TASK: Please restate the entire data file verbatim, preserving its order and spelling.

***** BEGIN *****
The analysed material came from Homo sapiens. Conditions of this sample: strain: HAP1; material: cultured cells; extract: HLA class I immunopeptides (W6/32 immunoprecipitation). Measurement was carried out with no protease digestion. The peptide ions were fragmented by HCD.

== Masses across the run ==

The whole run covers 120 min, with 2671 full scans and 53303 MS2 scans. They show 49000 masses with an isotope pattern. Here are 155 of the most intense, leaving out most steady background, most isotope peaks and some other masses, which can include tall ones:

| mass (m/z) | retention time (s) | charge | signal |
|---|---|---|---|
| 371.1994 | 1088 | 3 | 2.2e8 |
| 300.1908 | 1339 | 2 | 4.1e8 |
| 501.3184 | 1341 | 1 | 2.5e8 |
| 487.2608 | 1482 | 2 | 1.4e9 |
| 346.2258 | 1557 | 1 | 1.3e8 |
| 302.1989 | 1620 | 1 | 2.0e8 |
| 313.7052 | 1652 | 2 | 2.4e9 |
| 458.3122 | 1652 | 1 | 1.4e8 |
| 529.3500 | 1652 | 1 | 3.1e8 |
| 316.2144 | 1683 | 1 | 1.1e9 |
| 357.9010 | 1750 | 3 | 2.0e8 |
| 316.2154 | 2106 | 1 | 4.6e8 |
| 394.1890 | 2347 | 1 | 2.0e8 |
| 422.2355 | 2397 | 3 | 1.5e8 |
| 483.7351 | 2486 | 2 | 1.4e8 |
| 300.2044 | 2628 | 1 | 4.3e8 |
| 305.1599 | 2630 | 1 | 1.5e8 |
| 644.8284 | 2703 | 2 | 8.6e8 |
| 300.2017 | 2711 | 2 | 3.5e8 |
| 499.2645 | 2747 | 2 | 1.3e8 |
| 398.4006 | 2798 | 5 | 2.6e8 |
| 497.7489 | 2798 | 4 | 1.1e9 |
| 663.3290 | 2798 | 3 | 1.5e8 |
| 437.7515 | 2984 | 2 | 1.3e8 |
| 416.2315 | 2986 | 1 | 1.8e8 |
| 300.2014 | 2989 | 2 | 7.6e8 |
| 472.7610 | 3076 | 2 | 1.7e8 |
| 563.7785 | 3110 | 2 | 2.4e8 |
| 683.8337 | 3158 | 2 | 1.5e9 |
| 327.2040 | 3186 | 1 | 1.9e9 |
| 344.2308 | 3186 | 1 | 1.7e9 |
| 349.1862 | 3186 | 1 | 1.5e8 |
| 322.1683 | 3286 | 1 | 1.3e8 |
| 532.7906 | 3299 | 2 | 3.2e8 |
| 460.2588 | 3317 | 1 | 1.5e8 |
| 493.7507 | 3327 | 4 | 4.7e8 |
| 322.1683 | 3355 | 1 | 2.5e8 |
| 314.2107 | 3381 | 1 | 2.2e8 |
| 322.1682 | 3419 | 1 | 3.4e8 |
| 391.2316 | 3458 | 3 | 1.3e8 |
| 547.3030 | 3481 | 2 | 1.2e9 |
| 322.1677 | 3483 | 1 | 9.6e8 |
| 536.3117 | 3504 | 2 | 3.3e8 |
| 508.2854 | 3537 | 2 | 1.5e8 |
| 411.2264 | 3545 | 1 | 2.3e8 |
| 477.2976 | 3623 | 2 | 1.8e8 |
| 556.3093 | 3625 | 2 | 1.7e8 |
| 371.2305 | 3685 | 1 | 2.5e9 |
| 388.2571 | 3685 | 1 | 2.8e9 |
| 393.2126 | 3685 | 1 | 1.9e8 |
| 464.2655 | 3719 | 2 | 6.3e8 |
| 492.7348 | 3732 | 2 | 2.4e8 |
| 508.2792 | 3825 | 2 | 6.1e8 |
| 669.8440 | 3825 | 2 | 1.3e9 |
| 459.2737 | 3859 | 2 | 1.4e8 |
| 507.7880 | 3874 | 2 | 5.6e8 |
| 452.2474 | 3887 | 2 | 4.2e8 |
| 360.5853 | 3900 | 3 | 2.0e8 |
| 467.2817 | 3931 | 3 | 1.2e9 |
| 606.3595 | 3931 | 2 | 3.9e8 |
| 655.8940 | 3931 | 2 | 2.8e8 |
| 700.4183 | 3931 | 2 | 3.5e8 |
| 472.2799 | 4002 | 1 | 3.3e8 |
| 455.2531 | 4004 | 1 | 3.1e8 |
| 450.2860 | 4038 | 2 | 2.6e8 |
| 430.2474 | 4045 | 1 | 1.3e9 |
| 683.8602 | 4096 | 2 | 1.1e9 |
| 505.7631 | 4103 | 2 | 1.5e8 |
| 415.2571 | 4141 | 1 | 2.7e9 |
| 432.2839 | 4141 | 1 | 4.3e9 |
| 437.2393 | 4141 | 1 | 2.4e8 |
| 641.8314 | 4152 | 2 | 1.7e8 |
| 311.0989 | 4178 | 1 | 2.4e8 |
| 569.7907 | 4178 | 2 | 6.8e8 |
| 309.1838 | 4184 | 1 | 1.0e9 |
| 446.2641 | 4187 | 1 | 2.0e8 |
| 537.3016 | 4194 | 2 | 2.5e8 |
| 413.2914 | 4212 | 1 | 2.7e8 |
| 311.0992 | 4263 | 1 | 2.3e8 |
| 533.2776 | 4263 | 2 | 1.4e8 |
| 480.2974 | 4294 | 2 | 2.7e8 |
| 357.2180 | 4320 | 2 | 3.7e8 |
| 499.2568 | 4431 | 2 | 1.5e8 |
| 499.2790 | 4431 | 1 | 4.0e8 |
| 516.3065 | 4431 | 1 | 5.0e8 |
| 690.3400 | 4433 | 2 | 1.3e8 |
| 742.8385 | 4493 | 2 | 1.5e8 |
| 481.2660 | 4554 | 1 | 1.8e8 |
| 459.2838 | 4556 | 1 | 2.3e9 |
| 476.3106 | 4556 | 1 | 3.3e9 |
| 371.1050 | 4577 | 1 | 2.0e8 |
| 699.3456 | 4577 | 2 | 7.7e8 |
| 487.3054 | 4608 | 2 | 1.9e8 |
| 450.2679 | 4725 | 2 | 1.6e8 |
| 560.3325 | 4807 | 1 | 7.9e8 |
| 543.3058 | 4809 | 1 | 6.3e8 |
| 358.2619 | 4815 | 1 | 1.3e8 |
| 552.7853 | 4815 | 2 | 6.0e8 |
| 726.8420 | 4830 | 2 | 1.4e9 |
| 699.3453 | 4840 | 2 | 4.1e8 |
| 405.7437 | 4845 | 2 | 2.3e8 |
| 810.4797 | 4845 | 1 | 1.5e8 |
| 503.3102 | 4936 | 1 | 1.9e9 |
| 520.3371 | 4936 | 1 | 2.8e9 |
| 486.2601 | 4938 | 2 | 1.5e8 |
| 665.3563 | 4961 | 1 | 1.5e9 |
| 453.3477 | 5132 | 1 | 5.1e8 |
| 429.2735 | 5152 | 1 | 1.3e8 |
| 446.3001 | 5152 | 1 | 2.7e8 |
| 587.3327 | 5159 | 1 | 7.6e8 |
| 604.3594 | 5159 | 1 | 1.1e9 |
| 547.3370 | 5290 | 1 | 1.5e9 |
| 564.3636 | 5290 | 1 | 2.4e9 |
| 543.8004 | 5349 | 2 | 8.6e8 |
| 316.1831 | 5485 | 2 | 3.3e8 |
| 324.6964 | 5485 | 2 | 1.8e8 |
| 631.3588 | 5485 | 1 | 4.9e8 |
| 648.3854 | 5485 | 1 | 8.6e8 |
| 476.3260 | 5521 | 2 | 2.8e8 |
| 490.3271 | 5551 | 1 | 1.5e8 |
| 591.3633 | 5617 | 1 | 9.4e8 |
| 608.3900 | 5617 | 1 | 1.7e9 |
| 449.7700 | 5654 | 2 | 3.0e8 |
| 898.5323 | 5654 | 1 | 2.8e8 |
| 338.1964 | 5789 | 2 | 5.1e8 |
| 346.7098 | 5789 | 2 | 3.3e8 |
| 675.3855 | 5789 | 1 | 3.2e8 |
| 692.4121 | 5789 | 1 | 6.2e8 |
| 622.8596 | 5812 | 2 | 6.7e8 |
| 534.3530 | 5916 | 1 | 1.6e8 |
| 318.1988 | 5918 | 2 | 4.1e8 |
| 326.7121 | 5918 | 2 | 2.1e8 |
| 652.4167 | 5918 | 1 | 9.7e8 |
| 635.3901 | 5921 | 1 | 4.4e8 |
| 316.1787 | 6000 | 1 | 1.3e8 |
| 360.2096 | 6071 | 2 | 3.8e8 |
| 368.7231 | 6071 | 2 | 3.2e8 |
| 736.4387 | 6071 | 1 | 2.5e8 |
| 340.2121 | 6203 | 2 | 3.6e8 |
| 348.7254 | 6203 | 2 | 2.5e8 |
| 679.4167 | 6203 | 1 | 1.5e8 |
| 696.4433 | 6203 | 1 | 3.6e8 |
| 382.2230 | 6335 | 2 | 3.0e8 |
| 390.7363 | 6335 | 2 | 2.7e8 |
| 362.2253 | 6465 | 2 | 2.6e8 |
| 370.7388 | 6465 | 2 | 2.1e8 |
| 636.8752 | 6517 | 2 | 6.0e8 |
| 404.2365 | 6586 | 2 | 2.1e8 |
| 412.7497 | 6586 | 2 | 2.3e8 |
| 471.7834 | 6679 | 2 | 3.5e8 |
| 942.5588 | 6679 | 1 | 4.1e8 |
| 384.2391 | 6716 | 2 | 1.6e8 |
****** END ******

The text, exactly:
The analysed material came from Homo sapiens. Conditions of this sample: strain: HAP1; material: cultured cells; extract: HLA class I immunopeptides (W6/32 immunoprecipitation). Measurement was carried out with no protease digestion. The peptide ions were fragmented by HCD.

== Masses across the run ==

The whole run covers 120 min, with 2671 full scans and 53303 MS2 scans. They show 49000 masses with an isotope pattern. Here are 155 of the most intense, leaving out most steady background, most isotope peaks and some other masses, which can include tall ones:

| mass (m/z) | retention time (s) | charge | signal |
|---|---|---|---|
| 371.1994 | 1088 | 3 | 2.2e8 |
| 300.1908 | 1339 | 2 | 4.1e8 |
| 501.3184 | 1341 | 1 | 2.5e8 |
| 487.2608 | 1482 | 2 | 1.4e9 |
| 346.2258 | 1557 | 1 | 1.3e8 |
| 302.1989 | 1620 | 1 | 2.0e8 |
| 313.7052 | 1652 | 2 | 2.4e9 |
| 458.3122 | 1652 | 1 | 1.4e8 |
| 529.3500 | 1652 | 1 | 3.1e8 |
| 316.2144 | 1683 | 1 | 1.1e9 |
| 357.9010 | 1750 | 3 | 2.0e8 |
| 316.2154 | 2106 | 1 | 4.6e8 |
| 394.1890 | 2347 | 1 | 2.0e8 |
| 422.2355 | 2397 | 3 | 1.5e8 |
| 483.7351 | 2486 | 2 | 1.4e8 |
| 300.2044 | 2628 | 1 | 4.3e8 |
| 305.1599 | 2630 | 1 | 1.5e8 |
| 644.8284 | 2703 | 2 | 8.6e8 |
| 300.2017 | 2711 | 2 | 3.5e8 |
| 499.2645 | 2747 | 2 | 1.3e8 |
| 398.4006 | 2798 | 5 | 2.6e8 |
| 497.7489 | 2798 | 4 | 1.1e9 |
| 663.3290 | 2798 | 3 | 1.5e8 |
| 437.7515 | 2984 | 2 | 1.3e8 |
| 416.2315 | 2986 | 1 | 1.8e8 |
| 300.2014 | 2989 | 2 | 7.6e8 |
| 472.7610 | 3076 | 2 | 1.7e8 |
| 563.7785 | 3110 | 2 | 2.4e8 |
| 683.8337 | 3158 | 2 | 1.5e9 |
| 327.2040 | 3186 | 1 | 1.9e9 |
| 344.2308 | 3186 | 1 | 1.7e9 |
| 349.1862 | 3186 | 1 | 1.5e8 |
| 322.1683 | 3286 | 1 | 1.3e8 |
| 532.7906 | 3299 | 2 | 3.2e8 |
| 460.2588 | 3317 | 1 | 1.5e8 |
| 493.7507 | 3327 | 4 | 4.7e8 |
| 322.1683 | 3355 | 1 | 2.5e8 |
| 314.2107 | 3381 | 1 | 2.2e8 |
| 322.1682 | 3419 | 1 | 3.4e8 |
| 391.2316 | 3458 | 3 | 1.3e8 |
| 547.3030 | 3481 | 2 | 1.2e9 |
| 322.1677 | 3483 | 1 | 9.6e8 |
| 536.3117 | 3504 | 2 | 3.3e8 |
| 508.2854 | 3537 | 2 | 1.5e8 |
| 411.2264 | 3545 | 1 | 2.3e8 |
| 477.2976 | 3623 | 2 | 1.8e8 |
| 556.3093 | 3625 | 2 | 1.7e8 |
| 371.2305 | 3685 | 1 | 2.5e9 |
| 388.2571 | 3685 | 1 | 2.8e9 |
| 393.2126 | 3685 | 1 | 1.9e8 |
| 464.2655 | 3719 | 2 | 6.3e8 |
| 492.7348 | 3732 | 2 | 2.4e8 |
| 508.2792 | 3825 | 2 | 6.1e8 |
| 669.8440 | 3825 | 2 | 1.3e9 |
| 459.2737 | 3859 | 2 | 1.4e8 |
| 507.7880 | 3874 | 2 | 5.6e8 |
| 452.2474 | 3887 | 2 | 4.2e8 |
| 360.5853 | 3900 | 3 | 2.0e8 |
| 467.2817 | 3931 | 3 | 1.2e9 |
| 606.3595 | 3931 | 2 | 3.9e8 |
| 655.8940 | 3931 | 2 | 2.8e8 |
| 700.4183 | 3931 | 2 | 3.5e8 |
| 472.2799 | 4002 | 1 | 3.3e8 |
| 455.2531 | 4004 | 1 | 3.1e8 |
| 450.2860 | 4038 | 2 | 2.6e8 |
| 430.2474 | 4045 | 1 | 1.3e9 |
| 683.8602 | 4096 | 2 | 1.1e9 |
| 505.7631 | 4103 | 2 | 1.5e8 |
| 415.2571 | 4141 | 1 | 2.7e9 |
| 432.2839 | 4141 | 1 | 4.3e9 |
| 437.2393 | 4141 | 1 | 2.4e8 |
| 641.8314 | 4152 | 2 | 1.7e8 |
| 311.0989 | 4178 | 1 | 2.4e8 |
| 569.7907 | 4178 | 2 | 6.8e8 |
| 309.1838 | 4184 | 1 | 1.0e9 |
| 446.2641 | 4187 | 1 | 2.0e8 |
| 537.3016 | 4194 | 2 | 2.5e8 |
| 413.2914 | 4212 | 1 | 2.7e8 |
| 311.0992 | 4263 | 1 | 2.3e8 |
| 533.2776 | 4263 | 2 | 1.4e8 |
| 480.2974 | 4294 | 2 | 2.7e8 |
| 357.2180 | 4320 | 2 | 3.7e8 |
| 499.2568 | 4431 | 2 | 1.5e8 |
| 499.2790 | 4431 | 1 | 4.0e8 |
| 516.3065 | 4431 | 1 | 5.0e8 |
| 690.3400 | 4433 | 2 | 1.3e8 |
| 742.8385 | 4493 | 2 | 1.5e8 |
| 481.2660 | 4554 | 1 | 1.8e8 |
| 459.2838 | 4556 | 1 | 2.3e9 |
| 476.3106 | 4556 | 1 | 3.3e9 |
| 371.1050 | 4577 | 1 | 2.0e8 |
| 699.3456 | 4577 | 2 | 7.7e8 |
| 487.3054 | 4608 | 2 | 1.9e8 |
| 450.2679 | 4725 | 2 | 1.6e8 |
| 560.3325 | 4807 | 1 | 7.9e8 |
| 543.3058 | 4809 | 1 | 6.3e8 |
| 358.2619 | 4815 | 1 | 1.3e8 |
| 552.7853 | 4815 | 2 | 6.0e8 |
| 726.8420 | 4830 | 2 | 1.4e9 |
| 699.3453 | 4840 | 2 | 4.1e8 |
| 405.7437 | 4845 | 2 | 2.3e8 |
| 810.4797 | 4845 | 1 | 1.5e8 |
| 503.3102 | 4936 | 1 | 1.9e9 |
| 520.3371 | 4936 | 1 | 2.8e9 |
| 486.2601 | 4938 | 2 | 1.5e8 |
| 665.3563 | 4961 | 1 | 1.5e9 |
| 453.3477 | 5132 | 1 | 5.1e8 |
| 429.2735 | 5152 | 1 | 1.3e8 |
| 446.3001 | 5152 | 1 | 2.7e8 |
| 587.3327 | 5159 | 1 | 7.6e8 |
| 604.3594 | 5159 | 1 | 1.1e9 |
| 547.3370 | 5290 | 1 | 1.5e9 |
| 564.3636 | 5290 | 1 | 2.4e9 |
| 543.8004 | 5349 | 2 | 8.6e8 |
| 316.1831 | 5485 | 2 | 3.3e8 |
| 324.6964 | 5485 | 2 | 1.8e8 |
| 631.3588 | 5485 | 1 | 4.9e8 |
| 648.3854 | 5485 | 1 | 8.6e8 |
| 476.3260 | 5521 | 2 | 2.8e8 |
| 490.3271 | 5551 | 1 | 1.5e8 |
| 591.3633 | 5617 | 1 | 9.4e8 |
| 608.3900 | 5617 | 1 | 1.7e9 |
| 449.7700 | 5654 | 2 | 3.0e8 |
| 898.5323 | 5654 | 1 | 2.8e8 |
| 338.1964 | 5789 | 2 | 5.1e8 |
| 346.7098 | 5789 | 2 | 3.3e8 |
| 675.3855 | 5789 | 1 | 3.2e8 |
| 692.4121 | 5789 | 1 | 6.2e8 |
| 622.8596 | 5812 | 2 | 6.7e8 |
| 534.3530 | 5916 | 1 | 1.6e8 |
| 318.1988 | 5918 | 2 | 4.1e8 |
| 326.7121 | 5918 | 2 | 2.1e8 |
| 652.4167 | 5918 | 1 | 9.7e8 |
| 635.3901 | 5921 | 1 | 4.4e8 |
| 316.1787 | 6000 | 1 | 1.3e8 |
| 360.2096 | 6071 | 2 | 3.8e8 |
| 368.7231 | 6071 | 2 | 3.2e8 |
| 736.4387 | 6071 | 1 | 2.5e8 |
| 340.2121 | 6203 | 2 | 3.6e8 |
| 348.7254 | 6203 | 2 | 2.5e8 |
| 679.4167 | 6203 | 1 | 1.5e8 |
| 696.4433 | 6203 | 1 | 3.6e8 |
| 382.2230 | 6335 | 2 | 3.0e8 |
| 390.7363 | 6335 | 2 | 2.7e8 |
| 362.2253 | 6465 | 2 | 2.6e8 |
| 370.7388 | 6465 | 2 | 2.1e8 |
| 636.8752 | 6517 | 2 | 6.0e8 |
| 404.2365 | 6586 | 2 | 2.1e8 |
| 412.7497 | 6586 | 2 | 2.3e8 |
| 471.7834 | 6679 | 2 | 3.5e8 |
| 942.5588 | 6679 | 1 | 4.1e8 |
| 384.2391 | 6716 | 2 | 1.6e8 |